Vins de France: Home


Play detective with the colour of wine: a light red wine that is almost transparent is made with a grape variety that does not colour the juice very much, such as Pinot Noir grown in Alsace. At the other end of the scale, a deep, dark, almost black wine will evoke a very ripe variety that colours a lot, such as Merlot from Bordeaux. A salmon-coloured rosé will evoke a pressed rosé, close to a white wine, such as a Côtes de Provence, whereas a deeper rosé bordering on ruby will be reminiscent of Tavel or a Sancerre rosé, wines that are bled and thus more powerful. The same applies to white wines. An almost colourless white will guide you towards a young wine that was vinified in a vat, possibly a white variety such as Sauvignon Blanc. At the other end of the scale, a wine that is gold or as yellow as straw will lead you towards wines matured in the barrel, with a few years of cellaring. You will subsequently double check with your nose. Tinges are another aspect of a wine’s colour. They reveal its age. A very young red will have purplish, almost blue, tinges. The best example is Beaujolais Primeur. A dark colour with garnet-coloured or brown or even vermilion tinges reveals a wine in the throes of aging. Will it be sufficiently intense on the palate? Let your taste buds do the talking... Limpidity now. Hold the glass up to a source of light, preferably against a black background, and try to see what might be dancing in the glass. Anything? Nothing? That’s good news: the wine is limpid. Cloudy wine would lack finesse on the palate. And how about sheen? Sheen, seen against a white background, reveals how the wine shines and may give an indication of its acidity level. Just like there are gorgeous diamonds and less beautiful diamonds, there are wines with more or less sheen. Viscosity is an indicator of a wine’s sugar content or unctuousness. Look at the traces that linger on the sides of the glass after you have swirled it. An oily film seems to linger on the glass (called tears of wine, or legs) indicating a high percentage of alcohol – for example in the case of Mediterranean red. If there are no legs, you may be looking at a wine from the Loire, for example. For whites, viscosity combined with a deep golden colour puts you on the track of a syrupy wine.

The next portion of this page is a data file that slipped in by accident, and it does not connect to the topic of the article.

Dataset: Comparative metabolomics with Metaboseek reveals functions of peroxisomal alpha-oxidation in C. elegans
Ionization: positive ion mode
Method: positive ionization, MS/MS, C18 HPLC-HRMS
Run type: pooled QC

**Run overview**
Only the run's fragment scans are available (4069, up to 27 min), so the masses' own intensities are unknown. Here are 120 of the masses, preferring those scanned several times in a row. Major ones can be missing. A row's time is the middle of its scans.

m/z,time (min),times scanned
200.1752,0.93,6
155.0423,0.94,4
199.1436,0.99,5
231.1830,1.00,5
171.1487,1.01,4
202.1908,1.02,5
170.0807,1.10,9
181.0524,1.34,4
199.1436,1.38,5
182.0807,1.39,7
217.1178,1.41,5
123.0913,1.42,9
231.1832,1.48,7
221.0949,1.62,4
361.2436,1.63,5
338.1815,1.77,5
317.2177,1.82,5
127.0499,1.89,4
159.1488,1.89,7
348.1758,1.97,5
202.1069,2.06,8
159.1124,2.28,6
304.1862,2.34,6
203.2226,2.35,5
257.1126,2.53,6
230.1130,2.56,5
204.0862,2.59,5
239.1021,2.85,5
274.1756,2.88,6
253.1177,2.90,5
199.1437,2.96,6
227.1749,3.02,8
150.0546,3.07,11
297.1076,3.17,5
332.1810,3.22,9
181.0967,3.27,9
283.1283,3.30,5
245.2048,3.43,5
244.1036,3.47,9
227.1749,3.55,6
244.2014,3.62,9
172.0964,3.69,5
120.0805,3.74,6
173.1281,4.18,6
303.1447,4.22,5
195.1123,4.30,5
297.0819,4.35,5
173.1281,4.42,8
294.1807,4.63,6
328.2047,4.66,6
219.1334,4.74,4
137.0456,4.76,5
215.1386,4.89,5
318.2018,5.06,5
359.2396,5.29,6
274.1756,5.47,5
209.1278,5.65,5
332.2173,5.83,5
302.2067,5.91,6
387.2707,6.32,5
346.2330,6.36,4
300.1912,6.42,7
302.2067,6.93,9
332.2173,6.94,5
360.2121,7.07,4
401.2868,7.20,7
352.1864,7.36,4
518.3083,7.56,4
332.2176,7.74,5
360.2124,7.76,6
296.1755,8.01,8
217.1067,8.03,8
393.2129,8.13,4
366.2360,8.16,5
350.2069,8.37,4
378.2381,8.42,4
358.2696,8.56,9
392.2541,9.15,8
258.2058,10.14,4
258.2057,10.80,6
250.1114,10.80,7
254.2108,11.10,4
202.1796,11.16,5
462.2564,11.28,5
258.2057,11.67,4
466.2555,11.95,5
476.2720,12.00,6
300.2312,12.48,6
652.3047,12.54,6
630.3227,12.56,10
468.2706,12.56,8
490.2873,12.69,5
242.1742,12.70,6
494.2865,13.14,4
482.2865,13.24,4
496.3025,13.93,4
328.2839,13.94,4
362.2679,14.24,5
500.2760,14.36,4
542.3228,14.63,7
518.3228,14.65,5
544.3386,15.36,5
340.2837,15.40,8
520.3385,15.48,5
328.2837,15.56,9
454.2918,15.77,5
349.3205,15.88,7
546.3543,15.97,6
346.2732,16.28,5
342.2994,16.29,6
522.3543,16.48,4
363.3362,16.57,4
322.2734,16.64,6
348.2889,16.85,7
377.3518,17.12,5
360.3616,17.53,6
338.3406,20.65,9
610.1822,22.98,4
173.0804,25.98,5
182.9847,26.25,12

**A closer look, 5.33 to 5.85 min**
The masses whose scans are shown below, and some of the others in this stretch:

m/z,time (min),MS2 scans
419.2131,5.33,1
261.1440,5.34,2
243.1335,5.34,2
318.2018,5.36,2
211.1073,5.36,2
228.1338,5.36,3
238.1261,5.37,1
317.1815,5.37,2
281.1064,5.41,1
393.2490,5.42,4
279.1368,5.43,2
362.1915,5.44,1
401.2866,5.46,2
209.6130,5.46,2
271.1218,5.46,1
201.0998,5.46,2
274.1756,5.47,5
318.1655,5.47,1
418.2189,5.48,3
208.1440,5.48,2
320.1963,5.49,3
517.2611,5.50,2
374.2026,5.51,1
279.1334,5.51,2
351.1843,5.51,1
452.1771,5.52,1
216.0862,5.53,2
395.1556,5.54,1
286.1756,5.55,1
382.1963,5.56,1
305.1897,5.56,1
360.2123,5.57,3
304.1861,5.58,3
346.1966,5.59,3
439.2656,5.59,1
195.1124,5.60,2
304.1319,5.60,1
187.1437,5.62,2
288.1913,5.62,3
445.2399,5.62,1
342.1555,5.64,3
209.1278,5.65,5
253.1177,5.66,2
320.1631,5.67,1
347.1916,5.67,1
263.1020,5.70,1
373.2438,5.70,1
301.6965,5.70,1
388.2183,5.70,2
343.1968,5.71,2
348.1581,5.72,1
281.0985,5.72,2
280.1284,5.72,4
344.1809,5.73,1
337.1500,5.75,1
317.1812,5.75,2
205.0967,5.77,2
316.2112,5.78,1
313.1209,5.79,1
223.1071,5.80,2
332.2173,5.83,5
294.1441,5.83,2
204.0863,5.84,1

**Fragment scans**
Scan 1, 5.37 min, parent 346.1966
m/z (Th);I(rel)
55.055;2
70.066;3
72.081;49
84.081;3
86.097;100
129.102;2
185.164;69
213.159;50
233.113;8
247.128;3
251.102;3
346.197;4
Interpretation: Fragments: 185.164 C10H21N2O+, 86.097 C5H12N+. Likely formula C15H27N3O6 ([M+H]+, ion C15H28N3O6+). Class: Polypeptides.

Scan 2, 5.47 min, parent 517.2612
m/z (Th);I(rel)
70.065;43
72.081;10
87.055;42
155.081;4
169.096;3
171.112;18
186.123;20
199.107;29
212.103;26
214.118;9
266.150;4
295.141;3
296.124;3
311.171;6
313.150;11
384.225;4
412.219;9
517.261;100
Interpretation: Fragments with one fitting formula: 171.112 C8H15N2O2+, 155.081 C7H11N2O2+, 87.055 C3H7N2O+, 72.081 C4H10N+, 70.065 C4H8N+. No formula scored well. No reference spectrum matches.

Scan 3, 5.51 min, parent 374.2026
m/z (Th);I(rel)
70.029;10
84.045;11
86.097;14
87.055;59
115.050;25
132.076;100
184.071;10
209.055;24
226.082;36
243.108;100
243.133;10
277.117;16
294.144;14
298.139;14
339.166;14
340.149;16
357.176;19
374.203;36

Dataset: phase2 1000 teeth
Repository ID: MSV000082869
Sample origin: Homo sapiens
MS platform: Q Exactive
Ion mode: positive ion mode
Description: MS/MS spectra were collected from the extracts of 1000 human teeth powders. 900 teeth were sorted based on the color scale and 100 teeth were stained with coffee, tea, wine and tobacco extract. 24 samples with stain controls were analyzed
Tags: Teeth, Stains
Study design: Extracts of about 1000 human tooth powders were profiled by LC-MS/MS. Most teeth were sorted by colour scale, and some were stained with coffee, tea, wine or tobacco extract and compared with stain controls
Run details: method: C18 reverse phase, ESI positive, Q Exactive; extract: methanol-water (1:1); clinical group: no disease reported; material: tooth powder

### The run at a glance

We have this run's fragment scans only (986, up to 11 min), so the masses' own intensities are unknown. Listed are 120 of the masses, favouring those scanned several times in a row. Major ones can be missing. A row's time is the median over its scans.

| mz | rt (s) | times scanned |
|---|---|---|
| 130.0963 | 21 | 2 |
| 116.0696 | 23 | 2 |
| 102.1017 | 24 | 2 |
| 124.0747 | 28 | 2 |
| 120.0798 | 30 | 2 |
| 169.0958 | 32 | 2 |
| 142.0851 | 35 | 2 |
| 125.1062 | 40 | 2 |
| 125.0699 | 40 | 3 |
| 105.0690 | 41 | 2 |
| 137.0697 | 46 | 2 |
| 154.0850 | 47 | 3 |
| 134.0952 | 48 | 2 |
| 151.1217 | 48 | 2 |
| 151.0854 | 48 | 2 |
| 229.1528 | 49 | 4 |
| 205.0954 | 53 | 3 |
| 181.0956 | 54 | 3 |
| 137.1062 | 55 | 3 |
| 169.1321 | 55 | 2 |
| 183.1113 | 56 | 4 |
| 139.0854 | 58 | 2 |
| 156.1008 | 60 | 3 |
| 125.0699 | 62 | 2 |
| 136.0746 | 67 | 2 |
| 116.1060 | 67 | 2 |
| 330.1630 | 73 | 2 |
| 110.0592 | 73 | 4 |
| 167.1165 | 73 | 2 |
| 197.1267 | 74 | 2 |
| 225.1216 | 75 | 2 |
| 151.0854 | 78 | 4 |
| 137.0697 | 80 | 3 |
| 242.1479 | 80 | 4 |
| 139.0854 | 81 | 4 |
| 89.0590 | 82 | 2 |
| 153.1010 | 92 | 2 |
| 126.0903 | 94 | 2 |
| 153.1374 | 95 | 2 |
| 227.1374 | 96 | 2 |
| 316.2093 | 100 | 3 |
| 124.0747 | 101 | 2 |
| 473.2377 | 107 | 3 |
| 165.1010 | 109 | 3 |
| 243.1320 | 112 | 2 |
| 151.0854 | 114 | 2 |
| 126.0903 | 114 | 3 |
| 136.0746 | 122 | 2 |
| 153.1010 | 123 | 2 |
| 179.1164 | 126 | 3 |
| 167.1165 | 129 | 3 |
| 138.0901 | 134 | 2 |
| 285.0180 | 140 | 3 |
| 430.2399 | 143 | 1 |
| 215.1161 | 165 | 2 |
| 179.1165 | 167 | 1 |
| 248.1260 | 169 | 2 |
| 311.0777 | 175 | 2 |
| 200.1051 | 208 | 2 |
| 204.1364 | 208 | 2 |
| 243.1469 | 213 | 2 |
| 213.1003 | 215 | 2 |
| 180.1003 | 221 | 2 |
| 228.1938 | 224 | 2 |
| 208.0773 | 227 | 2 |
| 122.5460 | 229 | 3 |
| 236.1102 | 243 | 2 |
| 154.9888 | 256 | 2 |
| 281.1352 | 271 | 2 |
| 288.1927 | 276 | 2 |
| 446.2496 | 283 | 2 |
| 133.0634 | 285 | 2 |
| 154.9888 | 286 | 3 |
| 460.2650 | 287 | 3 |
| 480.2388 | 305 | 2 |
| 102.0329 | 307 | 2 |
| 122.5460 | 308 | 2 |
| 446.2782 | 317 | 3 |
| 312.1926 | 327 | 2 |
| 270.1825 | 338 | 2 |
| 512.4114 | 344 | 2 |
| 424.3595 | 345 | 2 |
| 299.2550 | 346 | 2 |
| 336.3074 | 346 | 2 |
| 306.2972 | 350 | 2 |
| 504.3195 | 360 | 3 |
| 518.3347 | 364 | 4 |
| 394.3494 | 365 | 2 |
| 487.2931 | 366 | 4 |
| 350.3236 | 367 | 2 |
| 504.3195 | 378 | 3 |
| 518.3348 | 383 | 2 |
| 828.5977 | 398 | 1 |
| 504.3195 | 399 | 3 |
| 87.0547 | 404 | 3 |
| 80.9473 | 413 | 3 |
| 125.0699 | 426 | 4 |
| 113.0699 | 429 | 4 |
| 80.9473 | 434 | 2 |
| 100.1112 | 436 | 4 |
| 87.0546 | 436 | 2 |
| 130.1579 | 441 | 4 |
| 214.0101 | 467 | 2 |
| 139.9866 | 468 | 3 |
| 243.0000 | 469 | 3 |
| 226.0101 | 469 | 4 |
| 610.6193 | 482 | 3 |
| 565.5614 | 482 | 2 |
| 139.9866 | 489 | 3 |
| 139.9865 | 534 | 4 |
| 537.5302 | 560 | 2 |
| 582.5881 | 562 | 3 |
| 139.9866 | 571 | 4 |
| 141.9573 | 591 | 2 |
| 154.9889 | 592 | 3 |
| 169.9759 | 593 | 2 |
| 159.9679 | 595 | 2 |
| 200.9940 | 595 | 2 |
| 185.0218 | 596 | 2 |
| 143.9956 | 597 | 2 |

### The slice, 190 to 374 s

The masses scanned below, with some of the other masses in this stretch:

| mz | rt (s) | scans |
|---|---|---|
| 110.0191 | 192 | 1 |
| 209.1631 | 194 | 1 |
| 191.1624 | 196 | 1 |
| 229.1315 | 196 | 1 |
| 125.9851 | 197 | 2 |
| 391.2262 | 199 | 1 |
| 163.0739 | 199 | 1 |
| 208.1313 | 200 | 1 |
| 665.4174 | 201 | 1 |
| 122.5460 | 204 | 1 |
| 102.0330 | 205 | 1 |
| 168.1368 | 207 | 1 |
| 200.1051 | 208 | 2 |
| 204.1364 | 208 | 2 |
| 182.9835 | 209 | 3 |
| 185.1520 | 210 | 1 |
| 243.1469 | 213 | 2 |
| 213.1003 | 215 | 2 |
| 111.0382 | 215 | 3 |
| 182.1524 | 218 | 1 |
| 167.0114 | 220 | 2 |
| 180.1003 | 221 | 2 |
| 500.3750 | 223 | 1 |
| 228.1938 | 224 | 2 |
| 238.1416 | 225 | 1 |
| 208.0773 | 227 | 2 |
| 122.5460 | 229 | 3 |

BIVB / MUZARD J.P.Dégustation de vin blanc, examen visuel © BIVB / MUZARD J.P.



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